The carpenter appears, though not at work, on other vases besides the three mentioned. The figure to left of the chest on a bell-krater fragment of about 425 B.C. in Bonn (Bonn 1216.53: CV. pl. 31, 14) is probably the carpenter, and he certainly appears, about 460 B.C., on the Deepdene Painter's best vase, a stamnos in New York (New York 17.230.37: AJA. 1923 pp. 279-81; Richter and Hall pll. 85-6 and pl. 173, 82: ARV. p. 326 no. 1). According to Miss Richter (Richter and Hall p. 112) the two sides of the New York vase represent successive incidents in the legend of Danae: on A, the reception of the news that Danae is to be exposed, on B the moment before the exposure. It seems to me that there is one scene only, half on one side of the vase and half on the other: such division is common and only one example need be quoted, the Vienna pelike with the Death of Aegisthus (Vienna 3725; FR. pl. 72, whence Pfuhl fig. 370). Nor is it clear to me that the servant standing beside Eurydike is the nurse of Perseus rather than a handmaid waiting upon queen Eurydike. As to her gesture, holding her nose, it does not express disgust, but grief hard to master, as in the old father on an amphora by the Dikaios Painter in London (London E 254: CV. pl. 2, 2; Hoppin Euth and his Fellows pl. 10, second row, right: ARV. p. 28 no. 3); compare also the old man on the bell-krater by the Caivano Painter in Schwerin (Jb. 29 pl. 6; Trendall Paestan Pottery fig. 52).

Mr. Martin Robertson has kindly sent me a photograph of two fragments, perhaps from a stamnos, in the Villa Ariadne at Cnossos, presumably found in the neighbourhood: they may be part, as he says, of a 'Danae and Perseus'. The smaller sherd gives a piece of the handle-palmettes; the larger, feet and shanks of a woman in a peplos standing to right, and part of a handsome chest, seen in three-quarter view. If the subject was Danae and Perseus, it may have been treated somewhat as in the hydria by the Danae Painter in Boston (Boston 03.792: Mon. Piot 10 pl. 8, whence Jh. 12 p. 166; Richter Furn. fig. 223; the shape, Caskey G. p. 111; ARV. p. 666 no. 8). The Cnossos fragments recall the Phiale Painter, and may be his work.1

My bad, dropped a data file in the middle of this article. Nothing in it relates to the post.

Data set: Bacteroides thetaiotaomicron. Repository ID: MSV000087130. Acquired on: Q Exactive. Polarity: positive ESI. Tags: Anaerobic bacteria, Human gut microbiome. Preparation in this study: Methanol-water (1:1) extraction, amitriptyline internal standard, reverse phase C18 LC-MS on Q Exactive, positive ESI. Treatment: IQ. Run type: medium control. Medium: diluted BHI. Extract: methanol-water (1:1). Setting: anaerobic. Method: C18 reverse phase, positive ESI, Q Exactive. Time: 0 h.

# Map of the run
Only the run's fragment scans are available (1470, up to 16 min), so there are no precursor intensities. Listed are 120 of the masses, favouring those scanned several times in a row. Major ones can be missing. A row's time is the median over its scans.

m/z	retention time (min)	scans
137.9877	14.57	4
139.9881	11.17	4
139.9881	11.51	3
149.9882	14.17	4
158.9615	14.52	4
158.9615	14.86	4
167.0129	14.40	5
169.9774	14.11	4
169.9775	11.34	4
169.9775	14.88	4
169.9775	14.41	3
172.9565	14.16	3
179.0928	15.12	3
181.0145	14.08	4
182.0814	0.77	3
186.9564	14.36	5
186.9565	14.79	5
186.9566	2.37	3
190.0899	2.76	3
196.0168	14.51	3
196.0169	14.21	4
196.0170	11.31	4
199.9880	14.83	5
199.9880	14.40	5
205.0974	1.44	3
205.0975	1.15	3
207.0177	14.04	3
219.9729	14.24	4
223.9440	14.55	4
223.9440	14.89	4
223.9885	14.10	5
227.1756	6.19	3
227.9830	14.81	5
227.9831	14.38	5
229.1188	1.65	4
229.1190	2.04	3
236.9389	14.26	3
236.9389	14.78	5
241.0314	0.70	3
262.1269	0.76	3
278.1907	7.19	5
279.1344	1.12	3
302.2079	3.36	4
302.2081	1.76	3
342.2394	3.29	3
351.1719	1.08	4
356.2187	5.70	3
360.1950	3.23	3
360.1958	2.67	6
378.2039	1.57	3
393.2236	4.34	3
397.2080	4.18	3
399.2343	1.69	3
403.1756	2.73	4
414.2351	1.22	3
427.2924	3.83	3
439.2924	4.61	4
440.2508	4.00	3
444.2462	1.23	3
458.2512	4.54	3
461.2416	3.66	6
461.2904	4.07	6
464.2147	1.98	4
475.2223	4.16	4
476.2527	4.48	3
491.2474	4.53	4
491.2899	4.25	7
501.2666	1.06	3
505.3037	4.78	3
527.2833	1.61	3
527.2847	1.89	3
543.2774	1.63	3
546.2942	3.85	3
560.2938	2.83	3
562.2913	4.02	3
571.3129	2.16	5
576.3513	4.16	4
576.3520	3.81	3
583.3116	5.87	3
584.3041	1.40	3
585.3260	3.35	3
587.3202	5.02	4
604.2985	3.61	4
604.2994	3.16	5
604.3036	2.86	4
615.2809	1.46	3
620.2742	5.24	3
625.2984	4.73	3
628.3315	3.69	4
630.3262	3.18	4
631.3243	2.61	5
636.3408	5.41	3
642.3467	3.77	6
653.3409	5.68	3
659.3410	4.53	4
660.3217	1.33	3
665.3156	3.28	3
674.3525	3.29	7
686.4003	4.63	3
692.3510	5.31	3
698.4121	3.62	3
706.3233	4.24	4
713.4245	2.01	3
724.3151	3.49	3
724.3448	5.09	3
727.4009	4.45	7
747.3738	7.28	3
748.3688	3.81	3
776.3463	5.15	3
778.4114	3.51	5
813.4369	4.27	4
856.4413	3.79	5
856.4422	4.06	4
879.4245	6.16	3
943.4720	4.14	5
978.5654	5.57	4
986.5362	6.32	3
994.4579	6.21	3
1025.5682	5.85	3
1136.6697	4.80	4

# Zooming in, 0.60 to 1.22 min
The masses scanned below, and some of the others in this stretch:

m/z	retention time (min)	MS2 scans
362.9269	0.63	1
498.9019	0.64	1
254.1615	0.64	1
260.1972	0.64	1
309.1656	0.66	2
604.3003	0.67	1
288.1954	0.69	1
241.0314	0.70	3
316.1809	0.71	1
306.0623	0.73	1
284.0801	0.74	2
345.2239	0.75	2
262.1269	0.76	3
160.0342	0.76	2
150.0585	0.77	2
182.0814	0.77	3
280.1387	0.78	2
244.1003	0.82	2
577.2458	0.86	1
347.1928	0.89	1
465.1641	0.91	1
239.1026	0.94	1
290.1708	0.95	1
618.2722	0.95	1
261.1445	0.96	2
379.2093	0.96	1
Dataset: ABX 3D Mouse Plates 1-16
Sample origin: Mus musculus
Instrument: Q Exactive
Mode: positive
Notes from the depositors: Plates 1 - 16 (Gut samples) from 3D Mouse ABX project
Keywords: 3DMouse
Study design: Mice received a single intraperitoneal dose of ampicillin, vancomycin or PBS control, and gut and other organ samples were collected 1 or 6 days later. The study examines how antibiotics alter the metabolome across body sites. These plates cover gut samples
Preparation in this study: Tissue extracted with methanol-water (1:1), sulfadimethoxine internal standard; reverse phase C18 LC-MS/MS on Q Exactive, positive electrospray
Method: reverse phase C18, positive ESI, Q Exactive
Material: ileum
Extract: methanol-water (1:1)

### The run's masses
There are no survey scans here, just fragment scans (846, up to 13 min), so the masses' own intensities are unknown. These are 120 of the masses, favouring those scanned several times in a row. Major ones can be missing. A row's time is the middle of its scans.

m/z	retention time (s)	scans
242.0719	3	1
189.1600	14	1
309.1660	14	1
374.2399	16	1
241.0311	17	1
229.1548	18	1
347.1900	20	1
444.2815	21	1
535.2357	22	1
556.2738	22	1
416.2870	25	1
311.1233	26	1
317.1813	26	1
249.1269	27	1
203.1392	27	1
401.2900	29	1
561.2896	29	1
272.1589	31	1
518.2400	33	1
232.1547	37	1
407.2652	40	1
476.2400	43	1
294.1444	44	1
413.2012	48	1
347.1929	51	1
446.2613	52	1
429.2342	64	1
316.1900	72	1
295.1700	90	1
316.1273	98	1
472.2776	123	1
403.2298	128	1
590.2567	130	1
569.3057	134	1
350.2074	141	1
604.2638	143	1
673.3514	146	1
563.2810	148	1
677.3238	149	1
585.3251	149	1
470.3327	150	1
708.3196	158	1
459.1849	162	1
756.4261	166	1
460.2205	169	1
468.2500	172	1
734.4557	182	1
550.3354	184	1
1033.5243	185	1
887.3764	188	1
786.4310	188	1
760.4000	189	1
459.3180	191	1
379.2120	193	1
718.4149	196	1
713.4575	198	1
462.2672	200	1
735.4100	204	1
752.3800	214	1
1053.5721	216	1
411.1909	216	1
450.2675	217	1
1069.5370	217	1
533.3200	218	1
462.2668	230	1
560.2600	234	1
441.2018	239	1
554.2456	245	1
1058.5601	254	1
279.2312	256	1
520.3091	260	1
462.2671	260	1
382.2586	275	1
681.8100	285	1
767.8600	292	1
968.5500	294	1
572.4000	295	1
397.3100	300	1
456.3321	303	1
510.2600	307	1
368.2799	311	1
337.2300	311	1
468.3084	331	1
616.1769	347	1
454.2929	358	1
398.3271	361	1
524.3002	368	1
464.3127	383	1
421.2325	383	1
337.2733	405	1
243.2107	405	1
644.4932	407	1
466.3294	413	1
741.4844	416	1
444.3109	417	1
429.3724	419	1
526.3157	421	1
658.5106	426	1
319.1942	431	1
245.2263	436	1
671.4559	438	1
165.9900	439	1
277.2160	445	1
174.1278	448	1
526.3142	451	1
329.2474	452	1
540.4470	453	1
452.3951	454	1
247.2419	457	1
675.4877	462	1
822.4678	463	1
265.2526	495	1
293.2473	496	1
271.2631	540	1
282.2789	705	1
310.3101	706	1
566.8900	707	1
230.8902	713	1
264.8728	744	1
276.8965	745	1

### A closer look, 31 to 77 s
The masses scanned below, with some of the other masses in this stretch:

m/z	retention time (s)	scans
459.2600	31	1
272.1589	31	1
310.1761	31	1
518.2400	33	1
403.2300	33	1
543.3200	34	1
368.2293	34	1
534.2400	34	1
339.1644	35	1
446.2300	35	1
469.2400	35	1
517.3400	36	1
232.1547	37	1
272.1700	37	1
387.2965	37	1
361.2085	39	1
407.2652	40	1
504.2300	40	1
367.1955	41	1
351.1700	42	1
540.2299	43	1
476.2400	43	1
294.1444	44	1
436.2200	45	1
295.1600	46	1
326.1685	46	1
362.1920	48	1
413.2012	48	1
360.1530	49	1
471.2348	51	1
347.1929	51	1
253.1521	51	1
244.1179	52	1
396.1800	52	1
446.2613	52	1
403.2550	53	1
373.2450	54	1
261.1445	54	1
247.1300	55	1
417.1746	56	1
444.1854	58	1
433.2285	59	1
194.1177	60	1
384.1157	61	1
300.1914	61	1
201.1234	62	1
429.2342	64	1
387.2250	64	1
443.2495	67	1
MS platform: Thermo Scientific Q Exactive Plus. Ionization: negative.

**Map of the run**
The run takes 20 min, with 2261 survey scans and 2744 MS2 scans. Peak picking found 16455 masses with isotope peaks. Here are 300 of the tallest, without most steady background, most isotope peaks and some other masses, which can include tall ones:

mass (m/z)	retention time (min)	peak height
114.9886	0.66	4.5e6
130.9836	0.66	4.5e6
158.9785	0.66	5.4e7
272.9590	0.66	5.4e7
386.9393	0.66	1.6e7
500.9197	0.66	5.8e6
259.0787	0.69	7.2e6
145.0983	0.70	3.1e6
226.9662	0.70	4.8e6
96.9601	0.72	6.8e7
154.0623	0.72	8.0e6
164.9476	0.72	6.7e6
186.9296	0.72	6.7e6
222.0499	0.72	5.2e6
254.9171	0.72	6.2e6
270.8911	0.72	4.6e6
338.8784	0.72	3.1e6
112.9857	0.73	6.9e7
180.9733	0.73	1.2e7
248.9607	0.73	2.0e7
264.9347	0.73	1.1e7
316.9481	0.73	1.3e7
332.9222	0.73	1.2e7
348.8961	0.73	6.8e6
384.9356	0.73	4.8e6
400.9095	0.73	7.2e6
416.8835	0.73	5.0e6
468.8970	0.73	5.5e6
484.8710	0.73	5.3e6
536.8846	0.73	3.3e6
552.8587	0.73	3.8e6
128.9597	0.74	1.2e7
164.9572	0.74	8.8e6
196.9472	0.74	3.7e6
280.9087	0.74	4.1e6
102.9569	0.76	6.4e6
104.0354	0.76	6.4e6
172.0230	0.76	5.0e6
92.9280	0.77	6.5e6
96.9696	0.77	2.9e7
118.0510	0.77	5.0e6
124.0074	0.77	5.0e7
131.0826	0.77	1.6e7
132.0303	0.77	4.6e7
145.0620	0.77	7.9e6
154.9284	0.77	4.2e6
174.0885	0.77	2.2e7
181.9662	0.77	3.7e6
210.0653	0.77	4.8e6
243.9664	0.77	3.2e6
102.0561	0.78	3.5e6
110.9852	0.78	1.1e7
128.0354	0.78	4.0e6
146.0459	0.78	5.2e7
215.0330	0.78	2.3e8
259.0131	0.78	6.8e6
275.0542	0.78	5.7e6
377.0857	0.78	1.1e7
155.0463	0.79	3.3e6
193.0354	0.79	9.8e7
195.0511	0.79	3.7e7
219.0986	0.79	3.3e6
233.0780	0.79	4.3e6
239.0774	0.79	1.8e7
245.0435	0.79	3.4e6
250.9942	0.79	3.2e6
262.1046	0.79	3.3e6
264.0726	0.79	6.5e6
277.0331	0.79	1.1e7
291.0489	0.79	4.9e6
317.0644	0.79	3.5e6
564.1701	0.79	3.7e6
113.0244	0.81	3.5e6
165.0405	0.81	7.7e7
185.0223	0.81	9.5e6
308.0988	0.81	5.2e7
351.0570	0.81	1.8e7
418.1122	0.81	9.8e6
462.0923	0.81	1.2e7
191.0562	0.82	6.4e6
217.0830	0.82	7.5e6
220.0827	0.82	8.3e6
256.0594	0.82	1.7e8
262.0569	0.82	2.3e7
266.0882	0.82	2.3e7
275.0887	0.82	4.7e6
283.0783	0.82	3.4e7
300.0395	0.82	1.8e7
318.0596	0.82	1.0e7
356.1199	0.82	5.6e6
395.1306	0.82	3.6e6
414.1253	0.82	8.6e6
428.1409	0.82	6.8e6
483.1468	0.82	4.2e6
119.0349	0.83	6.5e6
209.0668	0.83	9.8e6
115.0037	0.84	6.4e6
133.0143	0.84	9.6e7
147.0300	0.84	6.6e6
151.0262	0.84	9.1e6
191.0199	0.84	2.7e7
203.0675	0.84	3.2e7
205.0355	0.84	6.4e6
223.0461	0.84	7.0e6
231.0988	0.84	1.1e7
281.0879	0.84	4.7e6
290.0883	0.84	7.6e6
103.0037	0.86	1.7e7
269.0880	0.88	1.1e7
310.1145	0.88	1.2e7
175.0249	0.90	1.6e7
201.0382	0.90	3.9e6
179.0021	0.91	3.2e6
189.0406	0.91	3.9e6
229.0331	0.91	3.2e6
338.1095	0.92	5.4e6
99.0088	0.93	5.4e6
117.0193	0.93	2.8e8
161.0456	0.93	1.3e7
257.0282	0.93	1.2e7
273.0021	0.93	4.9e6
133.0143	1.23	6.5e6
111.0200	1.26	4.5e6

On the shoulder of the vase, Theseus binds the bull of Marathon. Its hind-legs and testicles are roped, and he is roping the fore-legs. Two companions are stationed, one on each side, to head the bull off, spear in the right hand, cloak, in a posture of defence, on the left arm. One kneels or crouches, the other prefers to sit. Similar figures with spears and cloaks appear in other pictures of the same subject: so on a fragmentary cup, of about the same period, by the Ashby Painter, in Florence, Villa Giulia, and Heidelberg (ARV. p. 299 no. 3). In the cup by the Kleophrades Painter in the Cabinet des Médailles (Kl. pl. 13 and p. 20: ARV. p. 128 no. 92) Athena herself heads the bull off with spear and, instead of a cloak, the aegis on her arm. In other versions the comrades brandish clubs: cup by the Euergides Painter in Oxford (Oxford 1929.465: CV. pl. 53, 1-2: ARV. p. 60 no. 2); cup by the Epeleios Painter in New York (New York 06.1021.168: Coll. M.E. pl. 11, 247: ARV. p. 111 no. 2, 'related', but it is by the painter himself). The picture of Theseus and the Bull that resembles ours most closely is on the neck of a contemporary volute-krater, by the Tyszkiewicz Painter, in Syracuse (N.Sc. 1891 p. 412: ARV. p. 185 no. 3).

In 1918 I attributed the drawing to the Painter of the Diogenes Amphora (VA. p. 52), but in 1925 I withdrew the attribution, noting the resemblance to the Painter of the Munich Amphora (Att. V. p. 111). In 1943 (ARV. p. 163) I grouped the vase with two others, an amphora then in the Gallatin collection, now in New York (New York 41.162.101: CV. Gallatin pl. 51, 1; A, Bull. Metr. 37 p. 55; A, AJA. 1944 p. 38) and a kalpis-hydria in the Vatican (Mus. Greg. ii pl. 12, 3; Pareti La Tomba Regolini-Galassi pl. 51, 393; phot. Anderson 42068), and called the artist the Gallatin Painter. I added that he was very like the Diogenes Painter and might prove to be after all the same in an earlier phase; at the same time I spoke again of the kinship with the Painter of the Munich Amphora and said that a line beginning with him ran through the Gallatin Painter and the Diogenes Painter right on to the Syleus Painter. I cannot yet go farther than this.

A fragment of a red-figured hydria, black-figure shape, in Mykonos, with Achilles and Polyxena at the fountain, should be added to the list of works by the Gallatin Painter; it also recalls, as is natural, the Diogenes Painter.